Last week, Brazil’s president Dilma Rousseff won reelections by a narrow three per cent. Elections were close and bitter, with the nation divided over jumpstarting a sluggish economy and balancing business and household interests.
Rousseff convinced voters that her strong track record of reducing poverty would continue and begin to drive growth. In her past term, she reduced unemployment rates to all-time lows, lifted 40 million out of poverty this decade and expanded welfare benefits. Policies include a federal housing program, government-sponsored schools, increased minimum wages and Bolsa Familia - a social welfare programme which provides cash to families that send children to school and are vaccinated. These increased aggregate demand by redistributing money from rich taxpayers to the poor, who are more likely to spend income.
Despite this progress, household debt, inflation and inequality have yet to be addressed. Brazil, the largest economy in Latin America, was ranked the 24th most unequal out of those rated by the most recent Gini index release. Furthermore, spending on infrastructure for the World Cup that many saw as a lower priority exacerbated frustrations over poor state services like health care and public transport. Many took to the streets to protest and voice their concerns. These structural problems reduce disposable household income and therefore stunt growth; the Brazilian economy slumped from 2.3% growth in 2013 to 1.5% so far in 2014 and went into recession in August, just before elections. It is expected to jump back to 2.7% growth in 2015.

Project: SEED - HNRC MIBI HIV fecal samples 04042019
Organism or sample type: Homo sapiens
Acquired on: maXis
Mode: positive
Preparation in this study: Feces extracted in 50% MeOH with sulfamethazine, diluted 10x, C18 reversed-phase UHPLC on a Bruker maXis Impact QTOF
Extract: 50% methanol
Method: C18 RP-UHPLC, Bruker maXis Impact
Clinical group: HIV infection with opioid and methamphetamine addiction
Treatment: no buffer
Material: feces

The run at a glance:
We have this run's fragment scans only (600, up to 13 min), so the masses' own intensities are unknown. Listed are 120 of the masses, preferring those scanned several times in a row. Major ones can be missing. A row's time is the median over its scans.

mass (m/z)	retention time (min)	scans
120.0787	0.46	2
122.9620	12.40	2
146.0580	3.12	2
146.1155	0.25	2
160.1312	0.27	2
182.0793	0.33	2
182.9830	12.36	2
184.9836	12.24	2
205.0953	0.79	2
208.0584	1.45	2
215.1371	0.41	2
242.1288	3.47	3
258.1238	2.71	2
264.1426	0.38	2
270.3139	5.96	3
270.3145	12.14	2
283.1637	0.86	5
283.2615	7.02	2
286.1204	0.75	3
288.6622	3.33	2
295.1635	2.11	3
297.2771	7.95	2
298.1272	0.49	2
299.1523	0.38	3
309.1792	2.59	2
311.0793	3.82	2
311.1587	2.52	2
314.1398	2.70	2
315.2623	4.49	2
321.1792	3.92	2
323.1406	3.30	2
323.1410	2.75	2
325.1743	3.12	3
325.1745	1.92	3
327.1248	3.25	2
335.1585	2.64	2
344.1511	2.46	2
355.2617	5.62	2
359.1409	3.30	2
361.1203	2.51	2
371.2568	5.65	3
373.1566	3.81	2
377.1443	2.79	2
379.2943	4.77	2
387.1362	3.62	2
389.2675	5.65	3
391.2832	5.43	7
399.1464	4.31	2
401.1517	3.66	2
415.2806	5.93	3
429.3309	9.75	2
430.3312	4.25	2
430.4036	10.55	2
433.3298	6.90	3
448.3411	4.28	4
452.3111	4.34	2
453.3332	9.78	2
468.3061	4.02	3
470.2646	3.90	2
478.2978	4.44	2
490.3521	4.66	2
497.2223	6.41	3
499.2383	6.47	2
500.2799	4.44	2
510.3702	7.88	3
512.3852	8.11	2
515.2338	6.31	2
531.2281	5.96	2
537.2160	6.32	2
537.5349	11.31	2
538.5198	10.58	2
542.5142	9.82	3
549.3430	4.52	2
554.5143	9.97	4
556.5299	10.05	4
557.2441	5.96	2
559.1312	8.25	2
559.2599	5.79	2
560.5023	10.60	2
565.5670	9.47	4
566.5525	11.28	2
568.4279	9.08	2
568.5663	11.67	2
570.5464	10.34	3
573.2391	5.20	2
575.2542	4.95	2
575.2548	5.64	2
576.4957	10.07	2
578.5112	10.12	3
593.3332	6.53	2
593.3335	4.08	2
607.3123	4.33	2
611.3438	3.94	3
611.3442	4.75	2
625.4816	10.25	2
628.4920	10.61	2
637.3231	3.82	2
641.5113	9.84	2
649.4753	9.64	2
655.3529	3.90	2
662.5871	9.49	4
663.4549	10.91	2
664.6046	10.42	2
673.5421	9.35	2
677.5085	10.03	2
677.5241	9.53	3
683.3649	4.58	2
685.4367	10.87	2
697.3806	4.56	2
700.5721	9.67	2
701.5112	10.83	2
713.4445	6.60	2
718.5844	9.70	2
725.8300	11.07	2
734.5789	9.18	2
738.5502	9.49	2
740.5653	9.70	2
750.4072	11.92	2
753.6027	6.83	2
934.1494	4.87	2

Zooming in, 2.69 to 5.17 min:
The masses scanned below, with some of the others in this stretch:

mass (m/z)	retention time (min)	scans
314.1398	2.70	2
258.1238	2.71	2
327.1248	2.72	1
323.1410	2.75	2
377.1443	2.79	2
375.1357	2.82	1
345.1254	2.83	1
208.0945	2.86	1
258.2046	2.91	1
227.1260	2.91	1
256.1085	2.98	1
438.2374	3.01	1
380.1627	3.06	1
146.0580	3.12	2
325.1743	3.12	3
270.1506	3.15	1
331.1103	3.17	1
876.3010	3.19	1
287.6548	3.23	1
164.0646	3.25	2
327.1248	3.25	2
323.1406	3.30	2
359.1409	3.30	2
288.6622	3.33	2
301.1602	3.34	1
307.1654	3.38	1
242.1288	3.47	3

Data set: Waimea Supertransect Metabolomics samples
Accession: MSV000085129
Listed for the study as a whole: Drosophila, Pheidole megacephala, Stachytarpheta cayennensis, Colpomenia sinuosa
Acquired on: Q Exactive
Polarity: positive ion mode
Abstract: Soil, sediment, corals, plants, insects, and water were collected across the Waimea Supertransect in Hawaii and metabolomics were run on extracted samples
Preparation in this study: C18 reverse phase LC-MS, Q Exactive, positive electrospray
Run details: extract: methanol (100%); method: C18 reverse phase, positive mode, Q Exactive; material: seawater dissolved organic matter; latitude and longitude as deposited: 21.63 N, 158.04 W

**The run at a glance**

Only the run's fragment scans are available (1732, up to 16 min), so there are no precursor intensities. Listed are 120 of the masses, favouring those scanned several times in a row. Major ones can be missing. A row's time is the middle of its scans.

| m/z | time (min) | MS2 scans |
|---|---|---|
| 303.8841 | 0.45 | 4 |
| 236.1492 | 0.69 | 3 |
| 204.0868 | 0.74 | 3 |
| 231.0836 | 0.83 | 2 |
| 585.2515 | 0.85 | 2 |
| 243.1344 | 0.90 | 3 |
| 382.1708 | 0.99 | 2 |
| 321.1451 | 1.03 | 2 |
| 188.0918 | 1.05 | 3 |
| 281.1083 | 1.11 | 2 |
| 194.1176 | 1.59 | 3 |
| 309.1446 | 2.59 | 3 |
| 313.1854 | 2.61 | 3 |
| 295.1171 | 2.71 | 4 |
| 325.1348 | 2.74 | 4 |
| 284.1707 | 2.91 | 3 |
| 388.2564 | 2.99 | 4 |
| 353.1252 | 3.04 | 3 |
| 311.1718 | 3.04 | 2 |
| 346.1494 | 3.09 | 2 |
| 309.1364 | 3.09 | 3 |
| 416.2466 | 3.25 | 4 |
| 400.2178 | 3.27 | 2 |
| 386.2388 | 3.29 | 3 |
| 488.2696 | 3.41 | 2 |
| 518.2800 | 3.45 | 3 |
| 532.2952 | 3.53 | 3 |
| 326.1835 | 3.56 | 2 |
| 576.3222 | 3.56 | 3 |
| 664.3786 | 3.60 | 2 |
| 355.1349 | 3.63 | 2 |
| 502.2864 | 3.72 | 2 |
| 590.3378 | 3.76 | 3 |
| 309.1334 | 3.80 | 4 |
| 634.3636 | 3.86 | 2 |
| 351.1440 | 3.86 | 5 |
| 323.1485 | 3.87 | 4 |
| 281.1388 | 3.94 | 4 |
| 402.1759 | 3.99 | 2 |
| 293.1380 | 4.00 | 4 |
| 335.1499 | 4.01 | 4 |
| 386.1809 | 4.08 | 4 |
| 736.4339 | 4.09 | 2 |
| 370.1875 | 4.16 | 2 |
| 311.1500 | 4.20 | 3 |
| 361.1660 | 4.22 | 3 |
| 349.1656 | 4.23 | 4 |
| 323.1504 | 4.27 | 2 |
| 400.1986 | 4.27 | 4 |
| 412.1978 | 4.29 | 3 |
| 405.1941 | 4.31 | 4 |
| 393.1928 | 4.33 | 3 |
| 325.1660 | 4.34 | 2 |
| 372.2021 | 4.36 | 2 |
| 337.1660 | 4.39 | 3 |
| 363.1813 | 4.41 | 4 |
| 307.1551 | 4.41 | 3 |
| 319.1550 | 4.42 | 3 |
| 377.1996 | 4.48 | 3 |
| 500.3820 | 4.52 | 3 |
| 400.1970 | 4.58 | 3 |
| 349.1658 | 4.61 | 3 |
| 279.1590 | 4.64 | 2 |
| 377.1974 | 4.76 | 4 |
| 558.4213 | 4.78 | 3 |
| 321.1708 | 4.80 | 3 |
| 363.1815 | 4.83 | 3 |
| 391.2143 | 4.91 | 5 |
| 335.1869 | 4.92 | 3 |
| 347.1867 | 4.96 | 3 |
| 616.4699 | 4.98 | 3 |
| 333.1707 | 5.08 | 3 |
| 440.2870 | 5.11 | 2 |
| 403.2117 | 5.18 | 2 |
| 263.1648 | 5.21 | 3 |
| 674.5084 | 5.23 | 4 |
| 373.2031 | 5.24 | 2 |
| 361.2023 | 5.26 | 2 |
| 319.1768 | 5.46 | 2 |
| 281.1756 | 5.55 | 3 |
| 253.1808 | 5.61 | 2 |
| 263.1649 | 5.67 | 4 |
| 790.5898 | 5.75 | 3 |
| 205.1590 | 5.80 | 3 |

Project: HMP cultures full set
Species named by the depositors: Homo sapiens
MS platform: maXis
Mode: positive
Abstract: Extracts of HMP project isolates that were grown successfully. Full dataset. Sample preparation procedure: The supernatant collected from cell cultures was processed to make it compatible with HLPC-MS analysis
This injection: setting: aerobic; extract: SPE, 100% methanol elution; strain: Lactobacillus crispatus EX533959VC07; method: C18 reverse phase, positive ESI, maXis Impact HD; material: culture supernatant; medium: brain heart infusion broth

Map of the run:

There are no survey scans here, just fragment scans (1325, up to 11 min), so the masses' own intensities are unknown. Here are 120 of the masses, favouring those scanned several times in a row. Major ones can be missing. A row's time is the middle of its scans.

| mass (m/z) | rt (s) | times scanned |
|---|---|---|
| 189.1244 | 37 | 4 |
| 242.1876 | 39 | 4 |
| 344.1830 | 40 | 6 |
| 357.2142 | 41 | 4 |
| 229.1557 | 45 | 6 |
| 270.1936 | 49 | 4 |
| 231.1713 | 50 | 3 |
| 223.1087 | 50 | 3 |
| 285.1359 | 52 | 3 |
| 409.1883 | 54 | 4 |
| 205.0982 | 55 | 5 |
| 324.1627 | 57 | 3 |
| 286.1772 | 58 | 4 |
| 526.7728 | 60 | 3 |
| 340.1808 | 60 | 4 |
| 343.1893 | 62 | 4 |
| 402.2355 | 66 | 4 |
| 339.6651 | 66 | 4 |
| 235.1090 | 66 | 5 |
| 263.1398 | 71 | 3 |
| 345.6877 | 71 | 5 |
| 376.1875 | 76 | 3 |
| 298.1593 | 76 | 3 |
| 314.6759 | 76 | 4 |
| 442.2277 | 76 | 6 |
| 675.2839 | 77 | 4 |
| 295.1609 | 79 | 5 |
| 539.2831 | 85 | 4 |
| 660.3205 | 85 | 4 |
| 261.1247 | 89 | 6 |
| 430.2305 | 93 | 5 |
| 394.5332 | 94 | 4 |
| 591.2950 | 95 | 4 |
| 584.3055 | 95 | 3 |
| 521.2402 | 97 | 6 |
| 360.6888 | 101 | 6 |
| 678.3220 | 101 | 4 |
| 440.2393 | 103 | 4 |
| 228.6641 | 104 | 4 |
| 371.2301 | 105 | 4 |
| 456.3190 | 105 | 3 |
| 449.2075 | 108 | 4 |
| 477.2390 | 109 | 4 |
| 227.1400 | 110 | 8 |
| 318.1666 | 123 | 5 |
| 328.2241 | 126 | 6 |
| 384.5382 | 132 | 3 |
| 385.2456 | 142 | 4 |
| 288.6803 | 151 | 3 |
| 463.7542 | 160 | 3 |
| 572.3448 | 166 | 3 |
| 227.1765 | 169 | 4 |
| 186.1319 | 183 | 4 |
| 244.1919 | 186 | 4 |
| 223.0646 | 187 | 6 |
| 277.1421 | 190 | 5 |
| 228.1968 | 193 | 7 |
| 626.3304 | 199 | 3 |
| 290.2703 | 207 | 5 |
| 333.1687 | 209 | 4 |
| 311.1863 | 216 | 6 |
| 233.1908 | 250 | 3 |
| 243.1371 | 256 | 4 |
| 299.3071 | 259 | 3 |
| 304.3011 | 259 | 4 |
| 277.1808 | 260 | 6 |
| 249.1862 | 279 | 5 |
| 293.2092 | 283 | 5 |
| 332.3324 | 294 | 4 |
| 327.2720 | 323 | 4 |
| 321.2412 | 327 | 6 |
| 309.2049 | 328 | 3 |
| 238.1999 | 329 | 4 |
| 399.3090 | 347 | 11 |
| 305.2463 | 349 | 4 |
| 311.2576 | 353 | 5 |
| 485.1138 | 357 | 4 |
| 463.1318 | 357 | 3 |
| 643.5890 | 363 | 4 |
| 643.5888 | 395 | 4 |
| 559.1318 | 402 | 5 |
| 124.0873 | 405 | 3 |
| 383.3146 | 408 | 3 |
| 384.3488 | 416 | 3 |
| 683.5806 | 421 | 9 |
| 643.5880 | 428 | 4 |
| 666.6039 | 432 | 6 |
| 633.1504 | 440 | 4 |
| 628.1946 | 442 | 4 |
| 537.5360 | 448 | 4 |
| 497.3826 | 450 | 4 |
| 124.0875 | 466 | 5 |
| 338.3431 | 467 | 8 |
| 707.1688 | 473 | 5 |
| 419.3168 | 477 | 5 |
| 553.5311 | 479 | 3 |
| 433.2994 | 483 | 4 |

Rousseff's competitor, Aécio Neves supported a business-centered agenda that could increase growth by encouraging investment. This would address social concerns later through a number of benefits including increasing tax revenue for spending, providing higher quality goods and increasing income. However, Rousseff emphasized worries that growth would not trickle down to the poor and only worsen inequality due to a lack of sufficient opportunity for Brazil's lower-income citizens to improve their standard of living without the social policies on which she based her platform.
Recent corruption scandals are supposed to be addressed by increasing transparency and accountability. Previously, large firms would fund political campaigns and receive state contracts in return, such as for construction.
Brazil is also looking to increase trade through bilateral agreements and increasing development funding by pressuring US congress to increase its voting quota at the IMF and nurturing the new BRICS development bank, a similar body.
Mismanaged services require tax rises to fund their excessive cost to the budget. They can reduce investment, consumption and thus growth. To accelerate development, Rousseff should strike a middle ground between business and consumer interests by launching efficient social programs while making it easy to do business.